1.3 Switching Converters
In switching converters (SCs), the average dc output voltage must be controlled to a desired level and is proportional to the switching control signal. SCs use one or more switches to transform dc from one level to another. In a SC, with the given supply voltage, the average output voltage is controlled by controlling the on and off durations of a switch. The property that the DSM output can directly drive the bridge type SC is made use in proposed SC. In SCs, energy is received from dc sources, such as batteries or overhead trolley wires. This is useful in battery driven vehicles, particularly forklift trucks, cranes and in traction systems.
In dc motor speed control application, SCs are mainly used for the speed control of dc series motors because the field inductance of the series motor helps to maintain constant armature current during the off period. It can also be used for the speed control of separately excited dc motors but an additional inductance is to be incorporated in series with the armature (Sen P.C (2001)).
1.3.1 Conventional DSM Based SC and Its Limitations
Number of applications in industrial electronics uses conventional DSM. One such application in power electronics is conventional DSM based SC which is used to control the speed of dc motor. The range of output signal of the SC with conventional DSM is very much limited at different over sampling ratio due to poor SNR and unstable condition.
SC with the conventional second order DSM cannot be used for the full range of normalized input signal (-1 to +1). The DSM becomes unstable when the modulus of input signal is above 0.55. The output of second integrator saturates the operational amplifier which is used as comparator in the quantizer and hence, the SC becomes unstable. When the modulus of input signal is above 0.4, the in-band noise signal increases and SNR falls (Glen Luckjiff and Ian Dobson (2005))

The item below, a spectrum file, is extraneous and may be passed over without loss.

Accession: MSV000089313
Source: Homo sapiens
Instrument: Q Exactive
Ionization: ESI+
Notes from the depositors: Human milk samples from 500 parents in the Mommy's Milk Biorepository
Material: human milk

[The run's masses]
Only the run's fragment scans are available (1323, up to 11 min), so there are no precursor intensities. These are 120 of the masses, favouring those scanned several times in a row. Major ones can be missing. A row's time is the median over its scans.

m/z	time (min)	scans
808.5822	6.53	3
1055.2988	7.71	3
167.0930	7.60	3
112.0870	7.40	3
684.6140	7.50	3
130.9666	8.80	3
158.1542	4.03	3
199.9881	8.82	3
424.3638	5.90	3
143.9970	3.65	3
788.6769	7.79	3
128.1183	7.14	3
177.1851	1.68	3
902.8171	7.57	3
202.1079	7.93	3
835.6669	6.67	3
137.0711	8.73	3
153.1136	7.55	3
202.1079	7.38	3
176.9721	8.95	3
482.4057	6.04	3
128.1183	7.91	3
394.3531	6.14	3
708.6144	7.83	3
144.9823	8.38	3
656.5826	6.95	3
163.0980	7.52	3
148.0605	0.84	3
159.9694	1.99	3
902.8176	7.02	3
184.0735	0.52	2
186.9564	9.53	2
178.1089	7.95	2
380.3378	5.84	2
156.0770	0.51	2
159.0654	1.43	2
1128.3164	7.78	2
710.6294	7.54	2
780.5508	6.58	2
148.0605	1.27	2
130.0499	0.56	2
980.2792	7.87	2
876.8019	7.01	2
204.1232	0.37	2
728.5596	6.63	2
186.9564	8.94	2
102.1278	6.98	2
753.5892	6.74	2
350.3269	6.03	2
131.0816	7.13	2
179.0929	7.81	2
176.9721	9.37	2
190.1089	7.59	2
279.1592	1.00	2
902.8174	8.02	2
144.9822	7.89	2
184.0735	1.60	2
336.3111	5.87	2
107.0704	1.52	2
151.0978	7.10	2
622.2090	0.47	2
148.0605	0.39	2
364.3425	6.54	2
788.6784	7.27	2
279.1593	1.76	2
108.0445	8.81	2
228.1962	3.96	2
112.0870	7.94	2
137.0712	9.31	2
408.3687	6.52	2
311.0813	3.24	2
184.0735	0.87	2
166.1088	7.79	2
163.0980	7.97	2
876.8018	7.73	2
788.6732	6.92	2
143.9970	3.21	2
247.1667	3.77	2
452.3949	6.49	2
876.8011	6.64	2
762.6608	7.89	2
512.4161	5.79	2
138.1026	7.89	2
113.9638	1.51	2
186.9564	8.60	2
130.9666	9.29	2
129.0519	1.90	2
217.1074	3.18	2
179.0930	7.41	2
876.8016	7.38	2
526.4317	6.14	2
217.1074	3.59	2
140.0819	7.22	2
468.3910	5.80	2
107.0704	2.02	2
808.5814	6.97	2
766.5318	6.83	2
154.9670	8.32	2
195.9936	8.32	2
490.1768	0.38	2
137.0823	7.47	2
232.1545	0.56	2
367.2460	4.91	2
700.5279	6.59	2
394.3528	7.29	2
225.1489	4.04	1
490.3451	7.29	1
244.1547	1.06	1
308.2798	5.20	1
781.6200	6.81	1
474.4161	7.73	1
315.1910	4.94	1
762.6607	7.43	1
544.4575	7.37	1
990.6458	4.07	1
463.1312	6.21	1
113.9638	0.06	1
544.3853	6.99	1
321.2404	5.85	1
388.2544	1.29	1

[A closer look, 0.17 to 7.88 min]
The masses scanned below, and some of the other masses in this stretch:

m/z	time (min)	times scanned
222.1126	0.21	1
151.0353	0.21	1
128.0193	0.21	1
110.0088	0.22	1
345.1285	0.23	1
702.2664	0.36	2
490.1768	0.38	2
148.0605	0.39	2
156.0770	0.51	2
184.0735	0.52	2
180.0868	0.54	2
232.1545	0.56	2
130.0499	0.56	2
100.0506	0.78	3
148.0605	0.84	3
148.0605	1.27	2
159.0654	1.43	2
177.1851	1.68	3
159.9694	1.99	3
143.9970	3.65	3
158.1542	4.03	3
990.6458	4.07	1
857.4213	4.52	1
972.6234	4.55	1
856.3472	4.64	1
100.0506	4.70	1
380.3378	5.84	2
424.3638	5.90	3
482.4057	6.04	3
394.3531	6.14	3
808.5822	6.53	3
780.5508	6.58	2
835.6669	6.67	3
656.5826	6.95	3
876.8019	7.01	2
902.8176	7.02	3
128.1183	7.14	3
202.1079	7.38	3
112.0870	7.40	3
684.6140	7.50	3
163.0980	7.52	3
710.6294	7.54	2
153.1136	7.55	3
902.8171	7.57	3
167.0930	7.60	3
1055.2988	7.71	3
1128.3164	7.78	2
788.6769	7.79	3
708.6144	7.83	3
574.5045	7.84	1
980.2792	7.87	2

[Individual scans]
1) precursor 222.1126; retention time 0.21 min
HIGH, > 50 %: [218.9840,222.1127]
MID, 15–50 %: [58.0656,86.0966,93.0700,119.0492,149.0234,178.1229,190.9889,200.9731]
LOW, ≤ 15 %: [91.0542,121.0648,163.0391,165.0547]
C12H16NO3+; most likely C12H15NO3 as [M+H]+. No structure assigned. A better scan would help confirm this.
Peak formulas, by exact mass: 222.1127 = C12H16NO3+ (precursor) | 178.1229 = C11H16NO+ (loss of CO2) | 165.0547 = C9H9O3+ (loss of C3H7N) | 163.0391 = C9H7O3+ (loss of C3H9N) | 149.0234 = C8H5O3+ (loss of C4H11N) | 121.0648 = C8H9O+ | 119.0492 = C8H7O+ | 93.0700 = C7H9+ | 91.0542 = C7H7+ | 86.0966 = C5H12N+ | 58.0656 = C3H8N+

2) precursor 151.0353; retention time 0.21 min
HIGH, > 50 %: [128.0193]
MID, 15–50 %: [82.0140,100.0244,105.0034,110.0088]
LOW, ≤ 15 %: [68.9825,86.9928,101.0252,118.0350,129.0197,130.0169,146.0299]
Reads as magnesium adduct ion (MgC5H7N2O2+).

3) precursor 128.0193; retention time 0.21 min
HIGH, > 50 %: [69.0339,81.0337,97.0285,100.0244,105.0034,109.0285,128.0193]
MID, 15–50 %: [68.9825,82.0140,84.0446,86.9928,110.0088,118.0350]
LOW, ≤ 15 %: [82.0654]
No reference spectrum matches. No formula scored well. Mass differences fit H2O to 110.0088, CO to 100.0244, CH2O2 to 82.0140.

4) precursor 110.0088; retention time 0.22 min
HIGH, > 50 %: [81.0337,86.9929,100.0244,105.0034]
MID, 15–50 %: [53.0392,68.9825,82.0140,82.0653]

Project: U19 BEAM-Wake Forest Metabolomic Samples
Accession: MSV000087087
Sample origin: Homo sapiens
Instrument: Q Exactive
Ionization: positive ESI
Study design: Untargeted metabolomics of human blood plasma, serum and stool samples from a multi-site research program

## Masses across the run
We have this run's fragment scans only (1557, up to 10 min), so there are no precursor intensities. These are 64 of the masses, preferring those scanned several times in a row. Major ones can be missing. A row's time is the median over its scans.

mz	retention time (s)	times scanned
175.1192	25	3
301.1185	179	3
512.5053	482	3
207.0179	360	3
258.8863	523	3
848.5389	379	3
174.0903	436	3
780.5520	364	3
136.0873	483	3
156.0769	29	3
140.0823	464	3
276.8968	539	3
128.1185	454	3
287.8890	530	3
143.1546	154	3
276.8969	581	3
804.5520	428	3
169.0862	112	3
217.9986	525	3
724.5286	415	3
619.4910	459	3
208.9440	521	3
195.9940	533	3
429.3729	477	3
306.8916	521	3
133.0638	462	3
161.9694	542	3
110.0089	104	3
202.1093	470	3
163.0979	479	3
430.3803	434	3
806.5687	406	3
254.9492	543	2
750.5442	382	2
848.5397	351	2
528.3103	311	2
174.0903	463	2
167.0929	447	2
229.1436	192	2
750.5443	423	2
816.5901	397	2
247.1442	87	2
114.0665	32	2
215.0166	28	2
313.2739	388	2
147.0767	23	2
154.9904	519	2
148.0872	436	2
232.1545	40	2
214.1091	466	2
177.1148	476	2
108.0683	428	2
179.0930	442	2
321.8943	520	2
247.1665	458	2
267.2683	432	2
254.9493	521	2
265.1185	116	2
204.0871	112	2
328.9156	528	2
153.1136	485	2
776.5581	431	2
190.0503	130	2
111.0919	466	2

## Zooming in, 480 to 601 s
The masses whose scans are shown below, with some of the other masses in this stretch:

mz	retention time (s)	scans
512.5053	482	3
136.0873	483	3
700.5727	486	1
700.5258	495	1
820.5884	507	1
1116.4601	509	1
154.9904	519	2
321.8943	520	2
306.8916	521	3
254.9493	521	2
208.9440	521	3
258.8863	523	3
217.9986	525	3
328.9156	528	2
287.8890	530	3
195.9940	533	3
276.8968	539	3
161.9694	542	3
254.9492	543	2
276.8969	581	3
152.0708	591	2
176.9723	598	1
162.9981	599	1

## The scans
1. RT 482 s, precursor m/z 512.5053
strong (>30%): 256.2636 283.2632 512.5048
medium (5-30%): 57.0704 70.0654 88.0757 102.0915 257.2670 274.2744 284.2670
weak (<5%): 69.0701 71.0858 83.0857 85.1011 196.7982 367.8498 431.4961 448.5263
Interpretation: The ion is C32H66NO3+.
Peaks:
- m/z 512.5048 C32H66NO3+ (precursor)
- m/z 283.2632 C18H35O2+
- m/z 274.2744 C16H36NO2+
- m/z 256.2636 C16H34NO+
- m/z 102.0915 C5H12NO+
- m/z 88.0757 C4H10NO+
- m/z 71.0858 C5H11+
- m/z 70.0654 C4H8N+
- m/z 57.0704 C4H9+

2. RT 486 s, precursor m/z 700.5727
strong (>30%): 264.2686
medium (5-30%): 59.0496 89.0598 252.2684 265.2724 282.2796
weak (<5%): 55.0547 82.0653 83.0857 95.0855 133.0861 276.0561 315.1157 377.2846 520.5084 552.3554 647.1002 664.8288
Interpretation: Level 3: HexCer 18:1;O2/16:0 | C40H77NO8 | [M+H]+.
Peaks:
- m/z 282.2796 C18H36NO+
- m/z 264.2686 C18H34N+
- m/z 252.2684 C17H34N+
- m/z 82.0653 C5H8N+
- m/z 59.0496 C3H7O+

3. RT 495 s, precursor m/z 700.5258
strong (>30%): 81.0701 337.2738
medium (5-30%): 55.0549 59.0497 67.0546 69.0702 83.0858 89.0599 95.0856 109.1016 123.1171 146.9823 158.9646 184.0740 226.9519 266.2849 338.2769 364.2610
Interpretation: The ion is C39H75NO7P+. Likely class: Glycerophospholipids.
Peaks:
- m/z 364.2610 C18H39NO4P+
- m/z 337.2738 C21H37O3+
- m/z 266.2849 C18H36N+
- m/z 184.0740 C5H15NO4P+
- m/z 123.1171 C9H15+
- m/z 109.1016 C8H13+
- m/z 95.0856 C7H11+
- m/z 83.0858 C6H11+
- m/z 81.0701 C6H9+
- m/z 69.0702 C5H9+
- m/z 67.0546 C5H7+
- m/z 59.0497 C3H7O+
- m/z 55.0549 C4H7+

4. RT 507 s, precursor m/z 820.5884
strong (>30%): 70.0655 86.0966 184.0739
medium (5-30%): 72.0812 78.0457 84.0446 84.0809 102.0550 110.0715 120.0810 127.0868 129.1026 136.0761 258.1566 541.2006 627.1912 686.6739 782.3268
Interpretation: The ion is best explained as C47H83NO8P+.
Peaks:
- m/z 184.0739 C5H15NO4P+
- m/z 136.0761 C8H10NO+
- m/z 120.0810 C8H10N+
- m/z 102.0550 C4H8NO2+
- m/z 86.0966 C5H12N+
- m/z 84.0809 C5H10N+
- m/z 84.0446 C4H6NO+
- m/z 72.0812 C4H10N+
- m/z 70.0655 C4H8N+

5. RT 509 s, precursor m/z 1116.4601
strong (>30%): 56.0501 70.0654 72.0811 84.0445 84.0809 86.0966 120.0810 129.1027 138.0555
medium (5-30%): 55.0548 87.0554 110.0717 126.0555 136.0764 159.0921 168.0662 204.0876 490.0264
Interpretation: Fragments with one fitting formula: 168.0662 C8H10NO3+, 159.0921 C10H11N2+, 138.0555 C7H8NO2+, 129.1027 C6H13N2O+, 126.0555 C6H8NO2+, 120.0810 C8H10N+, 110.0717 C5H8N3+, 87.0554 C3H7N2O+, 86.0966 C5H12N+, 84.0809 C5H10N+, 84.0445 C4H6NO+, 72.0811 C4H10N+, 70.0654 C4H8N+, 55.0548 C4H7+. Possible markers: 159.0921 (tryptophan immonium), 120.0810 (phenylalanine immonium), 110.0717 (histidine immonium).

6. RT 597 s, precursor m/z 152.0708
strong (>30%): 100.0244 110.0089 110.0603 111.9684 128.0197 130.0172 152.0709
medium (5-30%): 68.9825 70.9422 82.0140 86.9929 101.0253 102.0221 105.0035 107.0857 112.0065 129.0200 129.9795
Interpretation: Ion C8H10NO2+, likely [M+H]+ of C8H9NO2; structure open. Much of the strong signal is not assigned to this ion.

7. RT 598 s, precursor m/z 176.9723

1.4 Identification of Area of Work
The first configuration of proposed SC is shown in Fig.1.3. The proposed SC
Figure 1.3 First Configuration of Proposed SC
consists of control circuit and power circuit. The control circuit, which is the proposed DSM, is the first part of area of work of this thesis. The control signal is single analog input signal. The output of the control circuit is pulsating dc signal. The average value of the pulsating dc signal during the update period TU is equal to the average value of the control signal during period TU. The output of the power circuit is also pulsating dc but with high voltage (for example ï‚±48 V) and high current rating. The pulsating dc through running average filter is applied to the armature of single-phase or three-phase dc motor and the speed can be controlled in both the directions. This configuration is applied in forklift trucks, cranes, traction systems etc.
The second configuration of proposed SC is shown in Fig.1.4. The control circuit of second configuration is the proposed multiplier which is the second part of area of work of this thesis. The proposed multiplier multiplies two (or more) analog input signals and gives pulsating dc (digital) at the output. The remaining working of the circuit is same as in configuration I. In this configuration, the control signals are multiple analog signals and the speed of the dc motor is needed to be controlled proportional to the product of the analog signals. Some of these signals are control voltage from the operator, load cell voltage, motor temperature sensor voltage, voltage from the end limit switches etc. The control signal can also be a digital signal. Both configurations are functioning for the full range of input signal in stable condition with better SNR and spectral response when compared to conventional SCs.